Fleet drivers needn’t necessarily be concerned about the introduction of new technologies, as Shell’s Global General Manager Parminder Kohli explained: “there are positive points about how technology can make their lives easier, safer and less stressful. For example, smarter route planning and warehousing could lead to shorter, less intense periods of driving.” Taking inspiration from gadgets that have disrupted the fitness arena, the report describes how wearables could be used to monitor driver stress and fatigue, ultimately for their safety.

Larger commercial fleets

Identifying that heavy commercial EVs certainly have a long way still to go, the report cites a 2017 study in the American Chemical Society’s ‘Energy Letters’ publication which calculated that a ‘class 8’ truck would require a battery weighing more than the vehicle’s payload capacity in order to cover a 600-mile journey, which most current HGVs take in their stride.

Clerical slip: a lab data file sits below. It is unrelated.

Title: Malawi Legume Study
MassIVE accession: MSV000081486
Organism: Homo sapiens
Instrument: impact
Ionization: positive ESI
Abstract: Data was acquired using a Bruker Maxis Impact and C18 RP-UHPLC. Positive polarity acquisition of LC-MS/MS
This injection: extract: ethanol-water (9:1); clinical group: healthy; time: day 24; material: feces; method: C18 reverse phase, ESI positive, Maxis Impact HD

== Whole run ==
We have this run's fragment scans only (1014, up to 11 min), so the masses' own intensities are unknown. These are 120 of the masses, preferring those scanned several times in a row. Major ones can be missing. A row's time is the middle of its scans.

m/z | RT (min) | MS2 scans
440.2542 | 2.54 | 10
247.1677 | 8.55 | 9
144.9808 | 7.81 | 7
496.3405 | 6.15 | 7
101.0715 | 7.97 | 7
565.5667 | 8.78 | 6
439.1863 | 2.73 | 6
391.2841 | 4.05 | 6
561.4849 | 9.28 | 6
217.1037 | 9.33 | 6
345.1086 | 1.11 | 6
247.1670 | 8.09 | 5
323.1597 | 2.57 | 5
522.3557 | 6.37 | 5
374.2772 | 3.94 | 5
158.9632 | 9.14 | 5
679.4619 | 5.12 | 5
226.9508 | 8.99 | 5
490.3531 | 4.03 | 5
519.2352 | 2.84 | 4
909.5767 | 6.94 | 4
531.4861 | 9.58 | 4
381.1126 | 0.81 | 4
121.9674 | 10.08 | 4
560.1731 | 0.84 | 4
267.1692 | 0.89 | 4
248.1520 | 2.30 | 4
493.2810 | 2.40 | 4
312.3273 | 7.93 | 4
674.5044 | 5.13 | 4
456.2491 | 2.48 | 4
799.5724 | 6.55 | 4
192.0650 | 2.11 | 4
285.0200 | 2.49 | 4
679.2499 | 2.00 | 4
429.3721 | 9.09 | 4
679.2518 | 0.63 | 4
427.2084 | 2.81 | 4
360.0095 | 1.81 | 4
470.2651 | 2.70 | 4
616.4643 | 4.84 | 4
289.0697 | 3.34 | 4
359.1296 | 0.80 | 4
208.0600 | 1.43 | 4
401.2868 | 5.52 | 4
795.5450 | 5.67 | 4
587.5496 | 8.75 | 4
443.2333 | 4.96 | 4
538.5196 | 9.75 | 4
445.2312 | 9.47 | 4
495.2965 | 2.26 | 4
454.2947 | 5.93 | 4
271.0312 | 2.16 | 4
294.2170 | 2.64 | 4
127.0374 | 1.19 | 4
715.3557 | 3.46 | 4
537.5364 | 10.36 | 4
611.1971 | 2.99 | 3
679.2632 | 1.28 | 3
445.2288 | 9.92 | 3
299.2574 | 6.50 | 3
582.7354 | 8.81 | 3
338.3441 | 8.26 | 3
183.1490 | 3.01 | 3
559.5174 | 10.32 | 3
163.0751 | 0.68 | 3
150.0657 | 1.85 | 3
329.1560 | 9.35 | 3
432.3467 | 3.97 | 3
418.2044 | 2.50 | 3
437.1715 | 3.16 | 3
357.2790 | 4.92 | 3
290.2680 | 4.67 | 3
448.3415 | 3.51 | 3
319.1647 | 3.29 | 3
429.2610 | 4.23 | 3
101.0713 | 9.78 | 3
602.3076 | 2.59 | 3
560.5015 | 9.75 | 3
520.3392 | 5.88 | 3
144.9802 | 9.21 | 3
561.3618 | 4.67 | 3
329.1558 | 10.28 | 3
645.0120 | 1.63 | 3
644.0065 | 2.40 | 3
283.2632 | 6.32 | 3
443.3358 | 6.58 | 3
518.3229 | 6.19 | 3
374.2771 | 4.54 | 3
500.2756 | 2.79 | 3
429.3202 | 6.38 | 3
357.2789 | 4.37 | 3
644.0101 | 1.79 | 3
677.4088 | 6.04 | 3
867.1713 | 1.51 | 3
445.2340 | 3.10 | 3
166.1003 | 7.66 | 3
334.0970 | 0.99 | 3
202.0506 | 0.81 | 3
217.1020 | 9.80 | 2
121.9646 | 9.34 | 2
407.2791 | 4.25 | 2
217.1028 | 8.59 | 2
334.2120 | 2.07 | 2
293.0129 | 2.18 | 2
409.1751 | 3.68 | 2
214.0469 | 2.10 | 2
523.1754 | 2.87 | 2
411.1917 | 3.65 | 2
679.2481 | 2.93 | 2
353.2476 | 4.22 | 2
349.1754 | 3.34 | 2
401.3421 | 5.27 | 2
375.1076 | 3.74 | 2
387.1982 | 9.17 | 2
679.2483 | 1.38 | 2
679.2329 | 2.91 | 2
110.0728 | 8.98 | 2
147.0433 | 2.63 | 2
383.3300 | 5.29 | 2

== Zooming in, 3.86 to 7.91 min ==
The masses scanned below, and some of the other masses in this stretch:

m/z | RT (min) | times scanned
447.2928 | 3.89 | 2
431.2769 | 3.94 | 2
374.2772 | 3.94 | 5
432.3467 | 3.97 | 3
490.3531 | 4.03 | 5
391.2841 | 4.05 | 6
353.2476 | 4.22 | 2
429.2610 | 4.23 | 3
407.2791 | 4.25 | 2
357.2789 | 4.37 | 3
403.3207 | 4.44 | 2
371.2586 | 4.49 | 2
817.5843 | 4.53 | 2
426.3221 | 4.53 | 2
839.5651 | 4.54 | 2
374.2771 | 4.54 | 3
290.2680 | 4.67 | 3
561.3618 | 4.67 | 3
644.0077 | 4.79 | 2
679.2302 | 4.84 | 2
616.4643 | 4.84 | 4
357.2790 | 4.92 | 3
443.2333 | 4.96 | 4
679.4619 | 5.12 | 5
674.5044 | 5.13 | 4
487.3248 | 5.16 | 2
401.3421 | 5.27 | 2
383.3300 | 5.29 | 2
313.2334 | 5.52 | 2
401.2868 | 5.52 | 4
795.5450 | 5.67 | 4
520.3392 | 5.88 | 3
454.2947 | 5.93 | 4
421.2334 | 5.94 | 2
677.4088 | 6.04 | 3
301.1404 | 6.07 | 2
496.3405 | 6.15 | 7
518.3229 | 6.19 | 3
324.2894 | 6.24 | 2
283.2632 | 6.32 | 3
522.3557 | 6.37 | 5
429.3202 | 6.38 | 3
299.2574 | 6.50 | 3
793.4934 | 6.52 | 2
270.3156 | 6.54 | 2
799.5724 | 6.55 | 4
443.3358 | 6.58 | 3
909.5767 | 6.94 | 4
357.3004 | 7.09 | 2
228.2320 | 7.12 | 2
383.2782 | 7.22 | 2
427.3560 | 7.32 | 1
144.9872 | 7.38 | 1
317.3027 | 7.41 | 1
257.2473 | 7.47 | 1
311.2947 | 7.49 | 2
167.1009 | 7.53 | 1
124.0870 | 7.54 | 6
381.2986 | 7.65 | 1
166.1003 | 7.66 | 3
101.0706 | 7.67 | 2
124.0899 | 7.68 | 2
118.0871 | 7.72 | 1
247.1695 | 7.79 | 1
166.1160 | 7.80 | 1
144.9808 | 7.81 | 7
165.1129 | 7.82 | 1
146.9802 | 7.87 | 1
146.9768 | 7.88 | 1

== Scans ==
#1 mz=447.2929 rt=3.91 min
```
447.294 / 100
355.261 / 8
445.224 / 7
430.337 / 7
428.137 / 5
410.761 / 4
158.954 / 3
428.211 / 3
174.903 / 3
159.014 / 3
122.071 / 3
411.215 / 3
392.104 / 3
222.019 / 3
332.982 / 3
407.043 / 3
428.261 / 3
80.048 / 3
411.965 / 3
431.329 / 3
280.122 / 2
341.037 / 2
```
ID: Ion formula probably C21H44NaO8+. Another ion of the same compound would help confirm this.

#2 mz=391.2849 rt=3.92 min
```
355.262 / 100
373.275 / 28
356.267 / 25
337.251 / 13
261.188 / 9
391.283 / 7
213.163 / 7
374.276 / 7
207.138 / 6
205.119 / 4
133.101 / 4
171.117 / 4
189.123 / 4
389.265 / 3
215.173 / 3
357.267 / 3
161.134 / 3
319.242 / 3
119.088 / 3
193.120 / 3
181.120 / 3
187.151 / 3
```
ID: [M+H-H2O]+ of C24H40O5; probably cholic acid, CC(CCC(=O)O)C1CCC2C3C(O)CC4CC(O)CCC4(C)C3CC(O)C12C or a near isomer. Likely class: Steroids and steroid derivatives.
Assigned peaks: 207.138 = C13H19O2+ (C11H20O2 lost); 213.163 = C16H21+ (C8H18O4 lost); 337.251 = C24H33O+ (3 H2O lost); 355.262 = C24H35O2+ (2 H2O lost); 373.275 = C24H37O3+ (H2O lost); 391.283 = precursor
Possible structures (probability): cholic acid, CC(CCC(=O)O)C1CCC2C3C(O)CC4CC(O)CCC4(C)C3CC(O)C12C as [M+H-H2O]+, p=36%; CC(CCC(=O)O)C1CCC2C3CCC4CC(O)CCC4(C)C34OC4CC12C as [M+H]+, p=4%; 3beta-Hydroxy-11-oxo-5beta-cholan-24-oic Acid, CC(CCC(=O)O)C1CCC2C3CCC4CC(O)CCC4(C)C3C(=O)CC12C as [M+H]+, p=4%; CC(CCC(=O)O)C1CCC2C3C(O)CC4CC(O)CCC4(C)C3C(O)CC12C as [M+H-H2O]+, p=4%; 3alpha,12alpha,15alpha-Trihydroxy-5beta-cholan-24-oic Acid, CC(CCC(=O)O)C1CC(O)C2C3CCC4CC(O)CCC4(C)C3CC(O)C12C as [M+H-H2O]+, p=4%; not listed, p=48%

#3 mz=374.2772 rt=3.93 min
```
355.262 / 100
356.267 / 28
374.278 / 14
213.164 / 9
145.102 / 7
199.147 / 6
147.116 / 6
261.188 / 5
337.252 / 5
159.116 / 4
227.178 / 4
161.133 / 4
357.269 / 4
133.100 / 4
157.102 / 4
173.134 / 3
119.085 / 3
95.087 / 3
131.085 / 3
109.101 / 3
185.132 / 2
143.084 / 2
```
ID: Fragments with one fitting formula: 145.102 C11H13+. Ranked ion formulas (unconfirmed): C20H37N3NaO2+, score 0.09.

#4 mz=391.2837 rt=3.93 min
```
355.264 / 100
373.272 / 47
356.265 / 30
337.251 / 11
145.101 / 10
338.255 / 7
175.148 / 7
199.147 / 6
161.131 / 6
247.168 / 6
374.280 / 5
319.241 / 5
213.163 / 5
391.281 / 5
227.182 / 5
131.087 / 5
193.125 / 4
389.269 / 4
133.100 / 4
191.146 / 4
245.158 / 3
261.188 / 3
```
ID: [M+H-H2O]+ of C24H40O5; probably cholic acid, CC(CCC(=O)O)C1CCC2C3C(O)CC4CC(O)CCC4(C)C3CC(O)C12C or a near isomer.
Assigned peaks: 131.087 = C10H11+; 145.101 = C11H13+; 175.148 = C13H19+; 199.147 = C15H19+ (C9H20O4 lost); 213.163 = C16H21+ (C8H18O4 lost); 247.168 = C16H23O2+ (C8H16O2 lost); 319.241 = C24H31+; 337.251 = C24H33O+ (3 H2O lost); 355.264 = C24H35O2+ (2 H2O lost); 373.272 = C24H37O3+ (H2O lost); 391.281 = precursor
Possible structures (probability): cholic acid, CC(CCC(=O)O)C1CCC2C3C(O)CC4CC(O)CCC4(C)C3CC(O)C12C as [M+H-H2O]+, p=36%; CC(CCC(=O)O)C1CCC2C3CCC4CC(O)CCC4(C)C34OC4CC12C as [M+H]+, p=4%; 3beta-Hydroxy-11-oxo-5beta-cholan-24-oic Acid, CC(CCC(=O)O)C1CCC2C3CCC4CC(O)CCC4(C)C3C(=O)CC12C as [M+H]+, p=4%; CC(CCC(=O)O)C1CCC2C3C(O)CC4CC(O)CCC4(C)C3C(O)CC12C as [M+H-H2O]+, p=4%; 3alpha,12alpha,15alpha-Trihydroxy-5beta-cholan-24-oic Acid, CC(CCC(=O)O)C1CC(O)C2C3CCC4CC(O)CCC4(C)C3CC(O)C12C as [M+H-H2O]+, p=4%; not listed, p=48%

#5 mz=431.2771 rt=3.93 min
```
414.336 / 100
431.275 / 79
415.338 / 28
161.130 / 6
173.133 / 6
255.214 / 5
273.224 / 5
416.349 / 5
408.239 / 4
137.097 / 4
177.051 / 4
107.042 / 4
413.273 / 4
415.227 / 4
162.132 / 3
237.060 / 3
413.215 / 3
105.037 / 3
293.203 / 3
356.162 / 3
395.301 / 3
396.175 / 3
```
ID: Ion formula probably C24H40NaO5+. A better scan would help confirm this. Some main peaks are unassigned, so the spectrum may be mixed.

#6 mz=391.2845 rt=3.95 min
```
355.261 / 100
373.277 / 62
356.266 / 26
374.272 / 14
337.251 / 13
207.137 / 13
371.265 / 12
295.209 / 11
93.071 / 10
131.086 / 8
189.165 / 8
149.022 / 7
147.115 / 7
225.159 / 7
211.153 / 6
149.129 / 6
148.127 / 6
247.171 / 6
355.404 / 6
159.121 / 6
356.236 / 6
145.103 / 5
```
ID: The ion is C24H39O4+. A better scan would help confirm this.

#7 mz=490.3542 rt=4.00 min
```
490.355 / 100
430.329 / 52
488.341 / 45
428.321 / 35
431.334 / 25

Demand-matching is a fascinating development in the fleet world whereby, through organisations such as Full Truck Alliance in China for example3, independent truck-drivers and other operators can bid for customers’ transportation requirements, fulfilling journeys on behalf of their service-users. With the power of smartphone apps, the company is aiming to reinvigorate and simplify a market that is currently considerably fragmented.

Such an Uber-style approach to commercial fleets could have a sizeable impact on last-mile deliveries in particular, with autonomous vehicles eventually deployed – a facet Full Truck Alliance is keen to develop without delay, pitching its offering against Uber Freight, which also matches deliveries with drivers.